Established in 1994, Project ROAR (Reclaiming Our Area Residences) is a public housing drug-crime elimination program sponsored by the Spokane Police Department and the Spokane Housing Authority. This study was undertaken to examine and evaluate the effects and outcomes of Project ROAR as it was implemented in the Parsons' Public Housing Complex, located in downtown Spokane, Washington. In addition, the study sought to determine to what extent the project as implemented reflected Project ROAR as originally conceived, and whether Project ROAR could be considered a comprehensive community policing crime prevention program. Further, the study attempted to determine what effects this collaborative anti-crime program might have on: (1) residents' perceptions of the quality of their neighborhood life, including perceptions of neighborhood inhabitants, satisfaction with their neighborhood, fear of crime, and neighborhood physical and social disorder, (2) objective measures of physical and social disorder, (3) levels of neighborhood crime, and (4) subjective perceptions of the level and quality of policing services. To assess the implementation and short-term impacts of Project ROAR, data were collected from various sources. First, four waves of face-to-face interviews were conducted with Parsons' Public Housing residents at approximately six-month intervals: April 1994, December 1994, May 1995, and November 1995 (Part 1, Public Housing Residents Survey Data). Information collected from interviews with the Parsons' residents focused on their involvement with Project ROAR, community block watches, and tenant councils. Residents commented on whether there had been any changes in the level of police presence, drug-related crimes, prostitution, or any other physical or social changes in their neighborhood since the inception of Project ROAR. Residents were asked to rate their satisfaction with the housing complex, the neighborhood, the Spokane Police Department, the number of police present in the neighborhood, and the level of police service. Residents were also asked if they had been the victim of any crimes and to rate their level of fear of crime in the complex during the day and night, pre- and post-Project ROAR. The gender and age of each survey participant was also recorded. The second source of data was a city-wide survey mailed to the residents of Spokane (Part 2, Spokane Citizens Survey Data). Information collected from the survey includes demographics on ethnicity, gender, age, highest level of education, present occupation, and family income. The city residents were also asked to assess the level of police service, the number of police present in their neighborhood, the helpfulness of neighbors, whether they felt safe alone in their neighborhood, and overall satisfaction with their neighborhood. Third, a block-level physical and social disorder inventory was taken in April 1994, October 1994, April 1994, and October 1995 (Part 3, Neighborhood Inventory Data). The sex, age, and behavior of the first ten people observed during the inventory period were recorded, as well as the number of people observed loitering. Other observations made included the number of panhandlers, prostitutes, open drug sales, and displays of public drunkenness. The number of residential and commercial properties, restaurants, bars, office buildings, empty lots, unboarded and boarded abandoned buildings, potholes, barriers (walls or fences), abandoned cars, and for-sale signs, along with the amount of graffiti on public and private properties and the amount of litter and broken glass observed in each neighborhood, completed the inventory data. Finally, crime reports were collected from the Spokane Police Department's Crime Analysis Unit (Part 4, Disaggregated Crime Data, and Part 5, Aggregated Crime Data). These data contain monthly counts of robberies and burglaries for the public housing neighborhood, a constructed controlled comparison neighborhood, and the city of Spokane for the period January 1, 1992, through December 31, 1995.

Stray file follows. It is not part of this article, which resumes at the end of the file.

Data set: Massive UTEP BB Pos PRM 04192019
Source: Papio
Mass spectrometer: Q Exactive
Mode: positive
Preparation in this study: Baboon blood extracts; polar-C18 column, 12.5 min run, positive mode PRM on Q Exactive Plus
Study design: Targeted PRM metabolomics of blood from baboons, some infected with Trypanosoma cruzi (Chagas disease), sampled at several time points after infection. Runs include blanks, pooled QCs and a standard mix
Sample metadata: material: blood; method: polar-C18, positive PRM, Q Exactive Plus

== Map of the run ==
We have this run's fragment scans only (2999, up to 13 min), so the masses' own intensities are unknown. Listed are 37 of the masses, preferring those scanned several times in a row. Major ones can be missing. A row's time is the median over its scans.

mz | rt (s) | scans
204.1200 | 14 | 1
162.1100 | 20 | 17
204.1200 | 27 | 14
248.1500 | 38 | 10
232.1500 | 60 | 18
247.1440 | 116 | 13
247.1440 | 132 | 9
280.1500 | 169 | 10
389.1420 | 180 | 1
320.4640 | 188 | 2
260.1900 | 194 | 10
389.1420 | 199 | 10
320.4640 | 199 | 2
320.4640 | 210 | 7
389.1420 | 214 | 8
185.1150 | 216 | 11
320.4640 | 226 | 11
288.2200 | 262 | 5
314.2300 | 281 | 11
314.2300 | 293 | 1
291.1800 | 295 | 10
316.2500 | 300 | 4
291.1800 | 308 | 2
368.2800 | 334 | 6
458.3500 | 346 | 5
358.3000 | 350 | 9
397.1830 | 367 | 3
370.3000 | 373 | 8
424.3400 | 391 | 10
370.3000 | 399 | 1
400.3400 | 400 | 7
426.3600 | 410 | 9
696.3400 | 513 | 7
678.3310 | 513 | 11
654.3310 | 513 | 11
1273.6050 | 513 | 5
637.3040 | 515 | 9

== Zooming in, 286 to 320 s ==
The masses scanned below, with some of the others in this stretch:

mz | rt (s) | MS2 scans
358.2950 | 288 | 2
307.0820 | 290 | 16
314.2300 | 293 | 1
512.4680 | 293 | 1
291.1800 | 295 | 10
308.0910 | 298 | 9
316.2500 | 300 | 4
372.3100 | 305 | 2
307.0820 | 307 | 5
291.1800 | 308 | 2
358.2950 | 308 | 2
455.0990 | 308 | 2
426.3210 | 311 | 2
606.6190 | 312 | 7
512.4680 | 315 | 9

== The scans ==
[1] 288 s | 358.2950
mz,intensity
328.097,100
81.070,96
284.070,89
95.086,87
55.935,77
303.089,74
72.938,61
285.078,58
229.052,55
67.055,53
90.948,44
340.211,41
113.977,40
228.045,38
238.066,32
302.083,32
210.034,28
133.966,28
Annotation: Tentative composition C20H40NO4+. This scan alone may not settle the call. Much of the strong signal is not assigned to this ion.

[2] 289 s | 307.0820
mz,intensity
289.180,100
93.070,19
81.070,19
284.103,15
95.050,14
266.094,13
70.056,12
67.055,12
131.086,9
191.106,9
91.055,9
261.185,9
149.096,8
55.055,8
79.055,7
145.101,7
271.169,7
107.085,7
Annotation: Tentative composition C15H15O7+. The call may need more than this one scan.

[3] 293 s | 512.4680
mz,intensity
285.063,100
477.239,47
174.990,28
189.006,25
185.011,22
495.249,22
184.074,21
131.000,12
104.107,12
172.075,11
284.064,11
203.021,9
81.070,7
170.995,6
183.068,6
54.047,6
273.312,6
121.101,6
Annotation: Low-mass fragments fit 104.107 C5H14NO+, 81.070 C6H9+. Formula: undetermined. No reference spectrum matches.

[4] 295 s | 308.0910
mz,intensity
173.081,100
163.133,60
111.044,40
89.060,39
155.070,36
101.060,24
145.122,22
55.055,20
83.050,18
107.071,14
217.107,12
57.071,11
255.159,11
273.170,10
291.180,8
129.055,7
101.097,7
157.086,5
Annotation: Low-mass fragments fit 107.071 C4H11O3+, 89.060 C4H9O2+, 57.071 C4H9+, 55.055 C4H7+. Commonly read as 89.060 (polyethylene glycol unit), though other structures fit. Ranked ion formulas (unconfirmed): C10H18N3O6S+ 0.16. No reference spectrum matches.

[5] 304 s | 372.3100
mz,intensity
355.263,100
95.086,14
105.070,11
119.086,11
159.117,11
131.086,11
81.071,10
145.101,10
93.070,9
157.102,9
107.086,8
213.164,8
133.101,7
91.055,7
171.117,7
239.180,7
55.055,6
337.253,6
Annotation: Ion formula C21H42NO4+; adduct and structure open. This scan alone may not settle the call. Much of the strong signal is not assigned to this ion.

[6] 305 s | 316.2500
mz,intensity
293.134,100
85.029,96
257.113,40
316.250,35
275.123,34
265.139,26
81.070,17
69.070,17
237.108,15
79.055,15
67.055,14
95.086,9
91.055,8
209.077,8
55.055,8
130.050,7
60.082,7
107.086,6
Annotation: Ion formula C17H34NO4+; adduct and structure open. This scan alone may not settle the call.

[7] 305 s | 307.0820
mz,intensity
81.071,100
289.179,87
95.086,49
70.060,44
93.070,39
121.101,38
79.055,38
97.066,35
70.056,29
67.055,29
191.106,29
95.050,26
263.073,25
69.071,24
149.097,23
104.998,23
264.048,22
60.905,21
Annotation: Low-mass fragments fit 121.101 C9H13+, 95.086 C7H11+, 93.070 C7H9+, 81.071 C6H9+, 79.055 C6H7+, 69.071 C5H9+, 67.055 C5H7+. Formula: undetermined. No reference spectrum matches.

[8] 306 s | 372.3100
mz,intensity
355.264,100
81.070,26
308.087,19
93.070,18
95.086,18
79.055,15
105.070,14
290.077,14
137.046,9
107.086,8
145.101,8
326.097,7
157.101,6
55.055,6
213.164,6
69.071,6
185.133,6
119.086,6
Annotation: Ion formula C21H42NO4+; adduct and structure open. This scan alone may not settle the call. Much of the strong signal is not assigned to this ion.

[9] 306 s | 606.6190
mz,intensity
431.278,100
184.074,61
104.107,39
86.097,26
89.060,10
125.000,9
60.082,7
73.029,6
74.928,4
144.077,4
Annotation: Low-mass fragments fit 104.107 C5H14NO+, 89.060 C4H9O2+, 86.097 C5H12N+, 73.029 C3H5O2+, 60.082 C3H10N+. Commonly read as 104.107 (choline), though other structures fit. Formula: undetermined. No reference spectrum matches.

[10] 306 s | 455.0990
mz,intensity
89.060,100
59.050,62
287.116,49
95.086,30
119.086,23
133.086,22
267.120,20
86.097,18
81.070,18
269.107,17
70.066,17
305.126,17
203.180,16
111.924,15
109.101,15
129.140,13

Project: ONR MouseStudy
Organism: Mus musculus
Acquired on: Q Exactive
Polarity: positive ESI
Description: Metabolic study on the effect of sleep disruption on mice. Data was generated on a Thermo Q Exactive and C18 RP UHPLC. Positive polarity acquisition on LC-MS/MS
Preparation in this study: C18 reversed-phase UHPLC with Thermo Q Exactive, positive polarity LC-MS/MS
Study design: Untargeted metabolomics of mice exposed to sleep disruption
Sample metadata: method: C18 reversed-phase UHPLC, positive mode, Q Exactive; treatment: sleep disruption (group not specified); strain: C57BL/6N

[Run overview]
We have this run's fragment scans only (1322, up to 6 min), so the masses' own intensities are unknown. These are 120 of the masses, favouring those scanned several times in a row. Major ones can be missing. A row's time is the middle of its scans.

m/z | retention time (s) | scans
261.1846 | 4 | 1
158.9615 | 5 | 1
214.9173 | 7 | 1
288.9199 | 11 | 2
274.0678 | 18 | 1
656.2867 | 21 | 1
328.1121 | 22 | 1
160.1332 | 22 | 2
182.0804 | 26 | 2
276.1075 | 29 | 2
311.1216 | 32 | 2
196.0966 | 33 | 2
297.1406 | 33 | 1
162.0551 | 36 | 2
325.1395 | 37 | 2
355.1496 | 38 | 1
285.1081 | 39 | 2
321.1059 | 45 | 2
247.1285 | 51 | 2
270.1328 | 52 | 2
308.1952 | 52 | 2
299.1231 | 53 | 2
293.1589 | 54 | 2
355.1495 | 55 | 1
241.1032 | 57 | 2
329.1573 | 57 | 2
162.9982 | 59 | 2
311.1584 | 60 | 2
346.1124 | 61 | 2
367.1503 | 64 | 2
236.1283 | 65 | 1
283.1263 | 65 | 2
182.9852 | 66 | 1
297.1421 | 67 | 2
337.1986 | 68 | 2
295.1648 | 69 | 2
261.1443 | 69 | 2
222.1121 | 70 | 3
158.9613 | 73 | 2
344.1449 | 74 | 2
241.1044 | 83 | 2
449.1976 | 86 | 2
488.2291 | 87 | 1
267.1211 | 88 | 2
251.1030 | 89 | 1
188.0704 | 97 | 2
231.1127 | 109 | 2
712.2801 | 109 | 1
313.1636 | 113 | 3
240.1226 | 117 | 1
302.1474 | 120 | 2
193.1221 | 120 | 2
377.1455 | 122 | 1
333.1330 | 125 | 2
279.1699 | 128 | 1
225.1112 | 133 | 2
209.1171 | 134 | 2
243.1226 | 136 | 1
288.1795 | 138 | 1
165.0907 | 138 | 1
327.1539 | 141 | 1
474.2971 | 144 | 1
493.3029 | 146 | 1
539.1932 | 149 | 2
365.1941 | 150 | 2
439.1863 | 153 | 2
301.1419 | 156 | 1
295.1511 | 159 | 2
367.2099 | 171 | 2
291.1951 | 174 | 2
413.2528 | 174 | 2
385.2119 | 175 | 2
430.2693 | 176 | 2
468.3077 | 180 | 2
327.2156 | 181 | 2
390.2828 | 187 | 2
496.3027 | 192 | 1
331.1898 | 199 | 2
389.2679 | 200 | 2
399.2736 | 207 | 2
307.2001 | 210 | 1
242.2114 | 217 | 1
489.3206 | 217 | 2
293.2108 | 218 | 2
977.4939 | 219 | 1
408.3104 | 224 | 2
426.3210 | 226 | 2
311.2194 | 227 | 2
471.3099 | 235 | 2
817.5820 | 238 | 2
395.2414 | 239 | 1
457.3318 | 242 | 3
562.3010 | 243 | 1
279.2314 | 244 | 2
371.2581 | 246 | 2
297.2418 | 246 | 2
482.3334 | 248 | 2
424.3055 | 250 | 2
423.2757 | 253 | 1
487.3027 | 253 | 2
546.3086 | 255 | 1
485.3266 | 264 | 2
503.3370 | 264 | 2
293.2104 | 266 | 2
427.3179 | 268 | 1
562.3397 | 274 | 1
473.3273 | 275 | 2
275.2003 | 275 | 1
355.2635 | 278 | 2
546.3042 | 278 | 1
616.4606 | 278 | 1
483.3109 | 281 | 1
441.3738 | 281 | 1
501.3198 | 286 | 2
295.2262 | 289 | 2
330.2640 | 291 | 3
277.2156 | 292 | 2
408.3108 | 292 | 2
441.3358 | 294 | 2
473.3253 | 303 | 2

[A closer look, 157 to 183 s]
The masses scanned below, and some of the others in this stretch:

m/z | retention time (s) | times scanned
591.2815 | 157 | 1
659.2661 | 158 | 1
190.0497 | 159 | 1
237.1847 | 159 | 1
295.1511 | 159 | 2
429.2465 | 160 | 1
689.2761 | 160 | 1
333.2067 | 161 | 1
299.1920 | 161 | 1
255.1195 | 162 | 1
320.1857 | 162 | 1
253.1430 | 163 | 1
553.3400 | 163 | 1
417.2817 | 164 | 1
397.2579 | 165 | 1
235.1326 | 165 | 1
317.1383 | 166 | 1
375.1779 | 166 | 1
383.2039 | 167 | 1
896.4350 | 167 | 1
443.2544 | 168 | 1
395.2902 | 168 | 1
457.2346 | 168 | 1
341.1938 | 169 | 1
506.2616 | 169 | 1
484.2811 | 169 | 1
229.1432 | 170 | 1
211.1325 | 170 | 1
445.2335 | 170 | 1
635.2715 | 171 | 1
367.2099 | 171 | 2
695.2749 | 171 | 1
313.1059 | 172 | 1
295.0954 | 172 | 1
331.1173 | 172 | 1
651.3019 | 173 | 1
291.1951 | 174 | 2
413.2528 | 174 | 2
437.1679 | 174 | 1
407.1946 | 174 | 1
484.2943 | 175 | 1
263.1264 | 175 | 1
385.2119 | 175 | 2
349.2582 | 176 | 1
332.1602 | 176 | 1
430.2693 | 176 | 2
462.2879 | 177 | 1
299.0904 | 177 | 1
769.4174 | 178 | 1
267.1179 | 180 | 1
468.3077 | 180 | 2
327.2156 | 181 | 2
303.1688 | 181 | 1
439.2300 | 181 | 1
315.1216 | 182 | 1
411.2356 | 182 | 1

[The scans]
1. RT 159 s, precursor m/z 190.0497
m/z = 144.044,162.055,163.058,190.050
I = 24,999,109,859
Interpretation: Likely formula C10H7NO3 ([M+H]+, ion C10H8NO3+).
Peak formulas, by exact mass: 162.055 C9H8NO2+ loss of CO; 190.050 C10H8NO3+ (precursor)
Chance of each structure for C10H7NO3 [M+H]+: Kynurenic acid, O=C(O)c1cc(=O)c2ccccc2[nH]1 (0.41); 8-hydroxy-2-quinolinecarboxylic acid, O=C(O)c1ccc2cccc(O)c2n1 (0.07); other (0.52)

Access Notes